Greg Cote: The burden on Tua as Dolphins open at Patriots? Lift a team, a franchise and a city. Now.

By Greg Cote

MIAMI — With the Miami Dolphins’ season opener at New England on Sunday we begin to step into an AFC East we haven’t seen since 1985. No current Dolphins player was alive then. Coach Brian Flores was a 4-year-old toddling around Brooklyn.

This year, for the first time since then, four starting quarterbacks in one division are under the age of 26 to open a season, with the Fins’ Tua Tagovailoa at 23 and Pats rookie Mac Jones also 23, along with the Buffalo Bills’ Josh Allen at 25 and New York Jets rookie Zach Wilson at 22.

Last time four starting QBs were under 26 in any NFL division in Week 1 was the AFC East in ‘85. Then it was some 23-year-old guy named Dan Marino in Miami, along with the Pats’ Tony Eason at 25, Jets’ Ken O’Brien at 24 and Colts’ Art Schlichter at 25. (Some divisions including Miami’s were five teams then, before realignment. The Bills’ starter that year, Vince Ferragamo, was 31).

This is notable now in a way it wasn’t then because, now, passing rules the NFL. The quarterback is king. And as if we required more evidence, Tom Brady and Dak Prescott on Thursday night combined to complete 74 of 108 passes for 782 yards and seven touchdowns. The running backs were hood ornaments, largely unnecessary.

My point in all of this?

For Miami to become a power in its division and ultimately a championship contender, Tagovailoa must prove good enough to be as good or better than Allen, Jones and Wilson. Six of 17 games each season (35%) will be head-to-head against his instant rivals. And it could be thus for the next 10-plus years.

Tagovailoa must prove that, on the franchise-steering night of April 23, 2020, the Dolphins made the right choice in drafting him fifth overall — one spot ahead of the Chargers selecting Justin Herbert.

The proving starts late Sunday afternoon in Foxborough, Mass.

And the proof must come in 2021, and it must be unequivocal.

“Year 2ua” must see marked improvement over the rookie version. It must show better, faster decision-making, accuracy, decisiveness, leadership — all of it.

“Year2ua” must see this quarterback lead his team into the playoffs, period.

For all of that pressure, Flores wants his QB to have fun Sunday.

“Have fun playing this game that he loves to play,” said the coach this week. “Nobody talks about that, but that’s part of this, too.”

Tagovailoa says he feels “more excitement this year than last year. Last year when I had my opportunity there were more butterflies just because I didn’t know how things were going to hold up coming off my hip injury and whatnot.”

There were so many excuses available to Tagovailoa last year, all valid to a degree — but all gone now.

He was a rookie coming off major hip surgery. Because of the pandemic he didn’t have a normal offseason. He had no preseason. He had limited comfort with the new offense. And it showed, with uneven results, and twice being benched for Ryan Fitzpatrick.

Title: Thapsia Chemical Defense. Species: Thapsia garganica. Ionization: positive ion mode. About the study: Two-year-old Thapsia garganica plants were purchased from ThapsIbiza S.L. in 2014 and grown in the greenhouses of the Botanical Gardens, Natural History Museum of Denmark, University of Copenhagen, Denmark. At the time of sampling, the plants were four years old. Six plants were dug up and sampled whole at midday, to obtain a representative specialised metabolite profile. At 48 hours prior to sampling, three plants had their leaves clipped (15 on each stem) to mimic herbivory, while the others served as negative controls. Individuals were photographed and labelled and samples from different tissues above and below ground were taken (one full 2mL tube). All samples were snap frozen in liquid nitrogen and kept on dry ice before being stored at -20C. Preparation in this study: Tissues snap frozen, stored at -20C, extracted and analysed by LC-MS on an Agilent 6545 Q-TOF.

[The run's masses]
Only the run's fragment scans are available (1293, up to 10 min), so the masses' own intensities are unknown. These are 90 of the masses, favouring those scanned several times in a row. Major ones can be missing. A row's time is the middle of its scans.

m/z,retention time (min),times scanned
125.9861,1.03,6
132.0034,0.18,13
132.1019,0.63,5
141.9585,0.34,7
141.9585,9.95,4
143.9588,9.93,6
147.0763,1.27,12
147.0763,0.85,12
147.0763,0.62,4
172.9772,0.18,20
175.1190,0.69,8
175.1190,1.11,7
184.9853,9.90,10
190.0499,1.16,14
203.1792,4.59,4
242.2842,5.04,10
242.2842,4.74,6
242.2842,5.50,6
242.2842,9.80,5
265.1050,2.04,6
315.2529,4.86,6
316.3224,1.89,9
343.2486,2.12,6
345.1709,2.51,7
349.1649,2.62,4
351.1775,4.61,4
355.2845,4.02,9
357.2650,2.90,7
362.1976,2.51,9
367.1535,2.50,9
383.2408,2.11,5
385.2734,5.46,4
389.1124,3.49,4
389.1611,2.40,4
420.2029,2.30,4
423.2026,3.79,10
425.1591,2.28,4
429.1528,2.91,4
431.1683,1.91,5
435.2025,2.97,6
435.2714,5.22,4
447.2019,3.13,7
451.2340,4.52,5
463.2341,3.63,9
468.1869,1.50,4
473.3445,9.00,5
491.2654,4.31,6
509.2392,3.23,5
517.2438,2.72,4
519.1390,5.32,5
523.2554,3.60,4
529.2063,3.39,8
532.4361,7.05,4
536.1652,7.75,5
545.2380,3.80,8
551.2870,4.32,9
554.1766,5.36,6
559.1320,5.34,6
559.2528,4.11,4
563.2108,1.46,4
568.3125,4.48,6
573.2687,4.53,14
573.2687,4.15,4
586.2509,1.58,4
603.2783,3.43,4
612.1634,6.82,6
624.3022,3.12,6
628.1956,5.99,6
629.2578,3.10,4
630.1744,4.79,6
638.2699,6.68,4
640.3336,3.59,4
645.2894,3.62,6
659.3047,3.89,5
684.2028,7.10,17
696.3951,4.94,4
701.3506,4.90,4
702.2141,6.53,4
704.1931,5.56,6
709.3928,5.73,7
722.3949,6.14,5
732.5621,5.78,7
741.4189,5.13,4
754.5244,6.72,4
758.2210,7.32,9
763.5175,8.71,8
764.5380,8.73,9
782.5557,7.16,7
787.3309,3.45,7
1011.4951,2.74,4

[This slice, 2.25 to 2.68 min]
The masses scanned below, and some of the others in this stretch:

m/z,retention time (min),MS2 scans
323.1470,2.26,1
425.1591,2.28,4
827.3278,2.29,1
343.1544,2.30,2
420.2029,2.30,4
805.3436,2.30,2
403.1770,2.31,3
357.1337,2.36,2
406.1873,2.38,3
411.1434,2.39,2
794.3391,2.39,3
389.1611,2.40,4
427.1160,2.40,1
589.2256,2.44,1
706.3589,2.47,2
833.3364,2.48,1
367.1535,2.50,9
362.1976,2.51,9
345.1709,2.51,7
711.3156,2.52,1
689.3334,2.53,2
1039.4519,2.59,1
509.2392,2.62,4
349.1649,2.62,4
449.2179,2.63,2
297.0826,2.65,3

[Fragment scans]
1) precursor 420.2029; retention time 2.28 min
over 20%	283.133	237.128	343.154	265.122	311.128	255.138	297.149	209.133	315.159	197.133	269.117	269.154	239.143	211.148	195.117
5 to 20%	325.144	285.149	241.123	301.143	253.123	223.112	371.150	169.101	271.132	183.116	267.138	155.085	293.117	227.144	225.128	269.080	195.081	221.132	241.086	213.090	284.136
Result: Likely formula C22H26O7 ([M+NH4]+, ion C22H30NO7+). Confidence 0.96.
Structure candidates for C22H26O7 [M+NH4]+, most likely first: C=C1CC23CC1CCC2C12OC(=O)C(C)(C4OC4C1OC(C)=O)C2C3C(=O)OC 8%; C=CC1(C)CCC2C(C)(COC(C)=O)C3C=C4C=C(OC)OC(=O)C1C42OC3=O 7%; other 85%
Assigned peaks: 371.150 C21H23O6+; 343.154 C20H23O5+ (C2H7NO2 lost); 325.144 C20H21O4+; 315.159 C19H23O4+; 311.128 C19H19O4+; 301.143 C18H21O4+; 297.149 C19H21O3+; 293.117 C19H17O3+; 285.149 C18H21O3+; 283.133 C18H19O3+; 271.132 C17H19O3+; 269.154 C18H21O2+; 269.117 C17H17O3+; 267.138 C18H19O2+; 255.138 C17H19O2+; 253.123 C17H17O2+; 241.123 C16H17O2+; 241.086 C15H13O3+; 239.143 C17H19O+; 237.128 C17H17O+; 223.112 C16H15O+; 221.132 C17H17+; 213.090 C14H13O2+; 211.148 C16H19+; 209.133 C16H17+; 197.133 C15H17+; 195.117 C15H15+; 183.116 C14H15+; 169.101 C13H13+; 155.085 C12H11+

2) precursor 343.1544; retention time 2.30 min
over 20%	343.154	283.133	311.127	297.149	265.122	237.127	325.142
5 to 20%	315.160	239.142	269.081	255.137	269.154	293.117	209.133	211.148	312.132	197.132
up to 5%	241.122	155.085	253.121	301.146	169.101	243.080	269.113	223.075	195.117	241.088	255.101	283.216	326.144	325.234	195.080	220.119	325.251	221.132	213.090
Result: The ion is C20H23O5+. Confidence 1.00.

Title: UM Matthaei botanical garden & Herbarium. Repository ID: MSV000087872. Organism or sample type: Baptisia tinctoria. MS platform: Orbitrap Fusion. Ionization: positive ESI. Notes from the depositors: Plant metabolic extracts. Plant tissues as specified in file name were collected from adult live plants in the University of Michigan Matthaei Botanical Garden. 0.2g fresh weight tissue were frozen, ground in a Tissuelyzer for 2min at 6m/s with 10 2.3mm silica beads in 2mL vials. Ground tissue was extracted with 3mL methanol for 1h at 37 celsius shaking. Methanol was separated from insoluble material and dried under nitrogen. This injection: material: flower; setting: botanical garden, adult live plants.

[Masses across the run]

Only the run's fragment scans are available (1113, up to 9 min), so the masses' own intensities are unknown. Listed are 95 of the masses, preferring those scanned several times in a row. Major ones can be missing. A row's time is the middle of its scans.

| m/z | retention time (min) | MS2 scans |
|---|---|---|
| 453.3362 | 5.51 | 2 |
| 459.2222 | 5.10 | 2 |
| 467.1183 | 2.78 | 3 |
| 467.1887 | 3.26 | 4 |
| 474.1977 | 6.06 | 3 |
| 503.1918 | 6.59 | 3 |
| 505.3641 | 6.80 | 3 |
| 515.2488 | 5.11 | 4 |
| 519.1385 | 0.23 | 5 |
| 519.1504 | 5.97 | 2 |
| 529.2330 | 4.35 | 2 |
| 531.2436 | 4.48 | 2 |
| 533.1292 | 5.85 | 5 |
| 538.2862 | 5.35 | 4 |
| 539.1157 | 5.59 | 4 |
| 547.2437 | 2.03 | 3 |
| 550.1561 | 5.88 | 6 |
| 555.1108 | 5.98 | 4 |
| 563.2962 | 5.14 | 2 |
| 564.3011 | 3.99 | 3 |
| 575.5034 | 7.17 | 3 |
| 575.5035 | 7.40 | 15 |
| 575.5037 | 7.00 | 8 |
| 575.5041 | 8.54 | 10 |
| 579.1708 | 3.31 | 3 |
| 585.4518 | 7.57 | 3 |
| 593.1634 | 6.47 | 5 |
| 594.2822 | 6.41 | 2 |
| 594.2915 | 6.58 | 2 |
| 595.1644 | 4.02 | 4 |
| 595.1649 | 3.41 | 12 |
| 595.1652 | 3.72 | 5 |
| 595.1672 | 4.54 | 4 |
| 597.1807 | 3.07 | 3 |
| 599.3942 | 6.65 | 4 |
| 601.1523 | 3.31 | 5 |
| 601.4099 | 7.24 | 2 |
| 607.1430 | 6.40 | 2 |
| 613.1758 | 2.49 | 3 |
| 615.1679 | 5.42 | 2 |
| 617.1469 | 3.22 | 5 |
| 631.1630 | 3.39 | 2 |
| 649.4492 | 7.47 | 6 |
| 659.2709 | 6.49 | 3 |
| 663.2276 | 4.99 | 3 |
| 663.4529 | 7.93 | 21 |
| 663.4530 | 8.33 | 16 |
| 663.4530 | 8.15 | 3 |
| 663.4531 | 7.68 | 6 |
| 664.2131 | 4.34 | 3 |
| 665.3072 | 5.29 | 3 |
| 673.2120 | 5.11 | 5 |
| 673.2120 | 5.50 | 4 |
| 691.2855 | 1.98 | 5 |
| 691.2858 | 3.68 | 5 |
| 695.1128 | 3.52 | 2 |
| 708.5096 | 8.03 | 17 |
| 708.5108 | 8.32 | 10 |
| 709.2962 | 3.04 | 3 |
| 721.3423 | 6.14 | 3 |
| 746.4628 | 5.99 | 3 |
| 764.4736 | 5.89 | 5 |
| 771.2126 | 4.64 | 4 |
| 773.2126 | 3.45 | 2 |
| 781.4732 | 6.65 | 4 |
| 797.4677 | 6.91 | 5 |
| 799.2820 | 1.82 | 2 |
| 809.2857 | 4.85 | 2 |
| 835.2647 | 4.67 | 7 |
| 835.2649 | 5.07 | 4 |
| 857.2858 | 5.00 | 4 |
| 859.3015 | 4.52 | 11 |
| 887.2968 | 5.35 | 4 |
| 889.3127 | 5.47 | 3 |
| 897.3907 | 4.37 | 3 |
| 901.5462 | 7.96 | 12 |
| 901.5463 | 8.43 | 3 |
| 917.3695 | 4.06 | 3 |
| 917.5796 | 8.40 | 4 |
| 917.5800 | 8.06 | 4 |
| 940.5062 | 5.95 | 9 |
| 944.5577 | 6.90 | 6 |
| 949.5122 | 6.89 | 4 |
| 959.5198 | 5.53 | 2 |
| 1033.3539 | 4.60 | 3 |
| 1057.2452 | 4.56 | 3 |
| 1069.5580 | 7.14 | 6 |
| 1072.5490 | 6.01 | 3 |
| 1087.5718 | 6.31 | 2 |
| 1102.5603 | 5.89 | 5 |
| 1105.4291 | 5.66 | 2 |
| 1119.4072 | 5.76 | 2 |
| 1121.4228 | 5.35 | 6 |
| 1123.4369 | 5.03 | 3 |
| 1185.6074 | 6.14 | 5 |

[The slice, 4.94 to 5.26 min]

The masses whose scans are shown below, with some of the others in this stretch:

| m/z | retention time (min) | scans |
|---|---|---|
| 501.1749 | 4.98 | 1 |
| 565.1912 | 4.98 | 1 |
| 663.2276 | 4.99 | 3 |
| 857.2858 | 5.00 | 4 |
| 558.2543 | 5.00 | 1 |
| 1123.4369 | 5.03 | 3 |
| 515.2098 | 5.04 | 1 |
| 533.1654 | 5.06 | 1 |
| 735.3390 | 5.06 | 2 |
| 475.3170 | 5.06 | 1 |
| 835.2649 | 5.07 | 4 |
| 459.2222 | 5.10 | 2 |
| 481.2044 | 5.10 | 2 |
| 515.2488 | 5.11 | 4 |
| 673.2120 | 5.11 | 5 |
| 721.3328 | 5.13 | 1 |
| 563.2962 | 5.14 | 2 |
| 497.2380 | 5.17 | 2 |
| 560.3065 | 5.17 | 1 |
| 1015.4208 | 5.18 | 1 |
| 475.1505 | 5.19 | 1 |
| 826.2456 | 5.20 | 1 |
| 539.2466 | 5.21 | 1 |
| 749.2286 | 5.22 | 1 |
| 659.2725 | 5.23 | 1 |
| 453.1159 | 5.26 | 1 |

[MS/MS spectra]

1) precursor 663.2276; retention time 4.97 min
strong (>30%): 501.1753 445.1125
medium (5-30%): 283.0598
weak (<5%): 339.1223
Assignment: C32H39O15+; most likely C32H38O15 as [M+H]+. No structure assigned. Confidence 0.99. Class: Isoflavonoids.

Now he is fully healthy and comfortable with the playbook. He was gifted a first-round receiver, Jaylen Waddle, who he knows from their Alabama days — that alone a demonstration that Flores and general manager Chris Grier understand they must give Tagovailoa every chance to succeed.

No excuses left. Starting left tackle Austin Jackson on the COVID list and missing the opener? No excuse. This is a 10-win team returning. No excuses left, and also a finite time for Tagovailoa to show his ceiling in a way he did not as a rookie.

The Dolphins spun wheels with Ryan Tannehill for seven years of good but not good enough.

Can’t do that again. Not if Josh Allen continues as Pro Bowl-good as he showed last season. Not if Mac Jones or Zach Wilson (or both) show the instant-star potential that Herbert did as a rookie.

The pressure is plainly greatest on Tagovailoa in the division. Allen has proven himself and lifted Buffalo to division-favorite status and himself into league MVP chatter. Jones and Wilson get the slack and patience any QB does his rookie year. Tagovailoa has neither. Not the proof. And not the slack.

We just had an offseason of speculation in Miami regarding Deshaun Watson, with reports the Dolphins were interested in a trade as recently as a couple of weeks ago. There were even rumors around Aaron Rodgers and Miami before he reupped with Green Bay for one more season.

The Watson talk will surely renew itself after this season if he is clear of his legal mess — unless Tagovailoa shuts it all up with his performance over the next four months.

Just as some fans surely will wonder if the Dolphins should draft another QB next spring — unless Tagovailoa renders such talk absurd starting Sunday.

It isn’t all on the quarterback, of course. Coaching matters and Flores (2-2 vs. mentor Bill Belichick) looks like the real deal. Defense, offensive line — everything matters.

But not like the right quarterback does.

Not even close.

The burden on Miami’s young quarterback is the unfortunate inheritance of some 20 years of irrelevance for a franchise that once set the perfect standard in the NFL. The burden is the ghost of Marino, and two decades of kneeling before Brady and Belichick.

The burden is heavy.

Tua Tagovailoa has no choice but to lift everything.

That burden. A city. A franchise. A million starving fans.

We will watch with relentless attention to measure whether this young man has the strength to carry a team.

The heavy lifting starts now.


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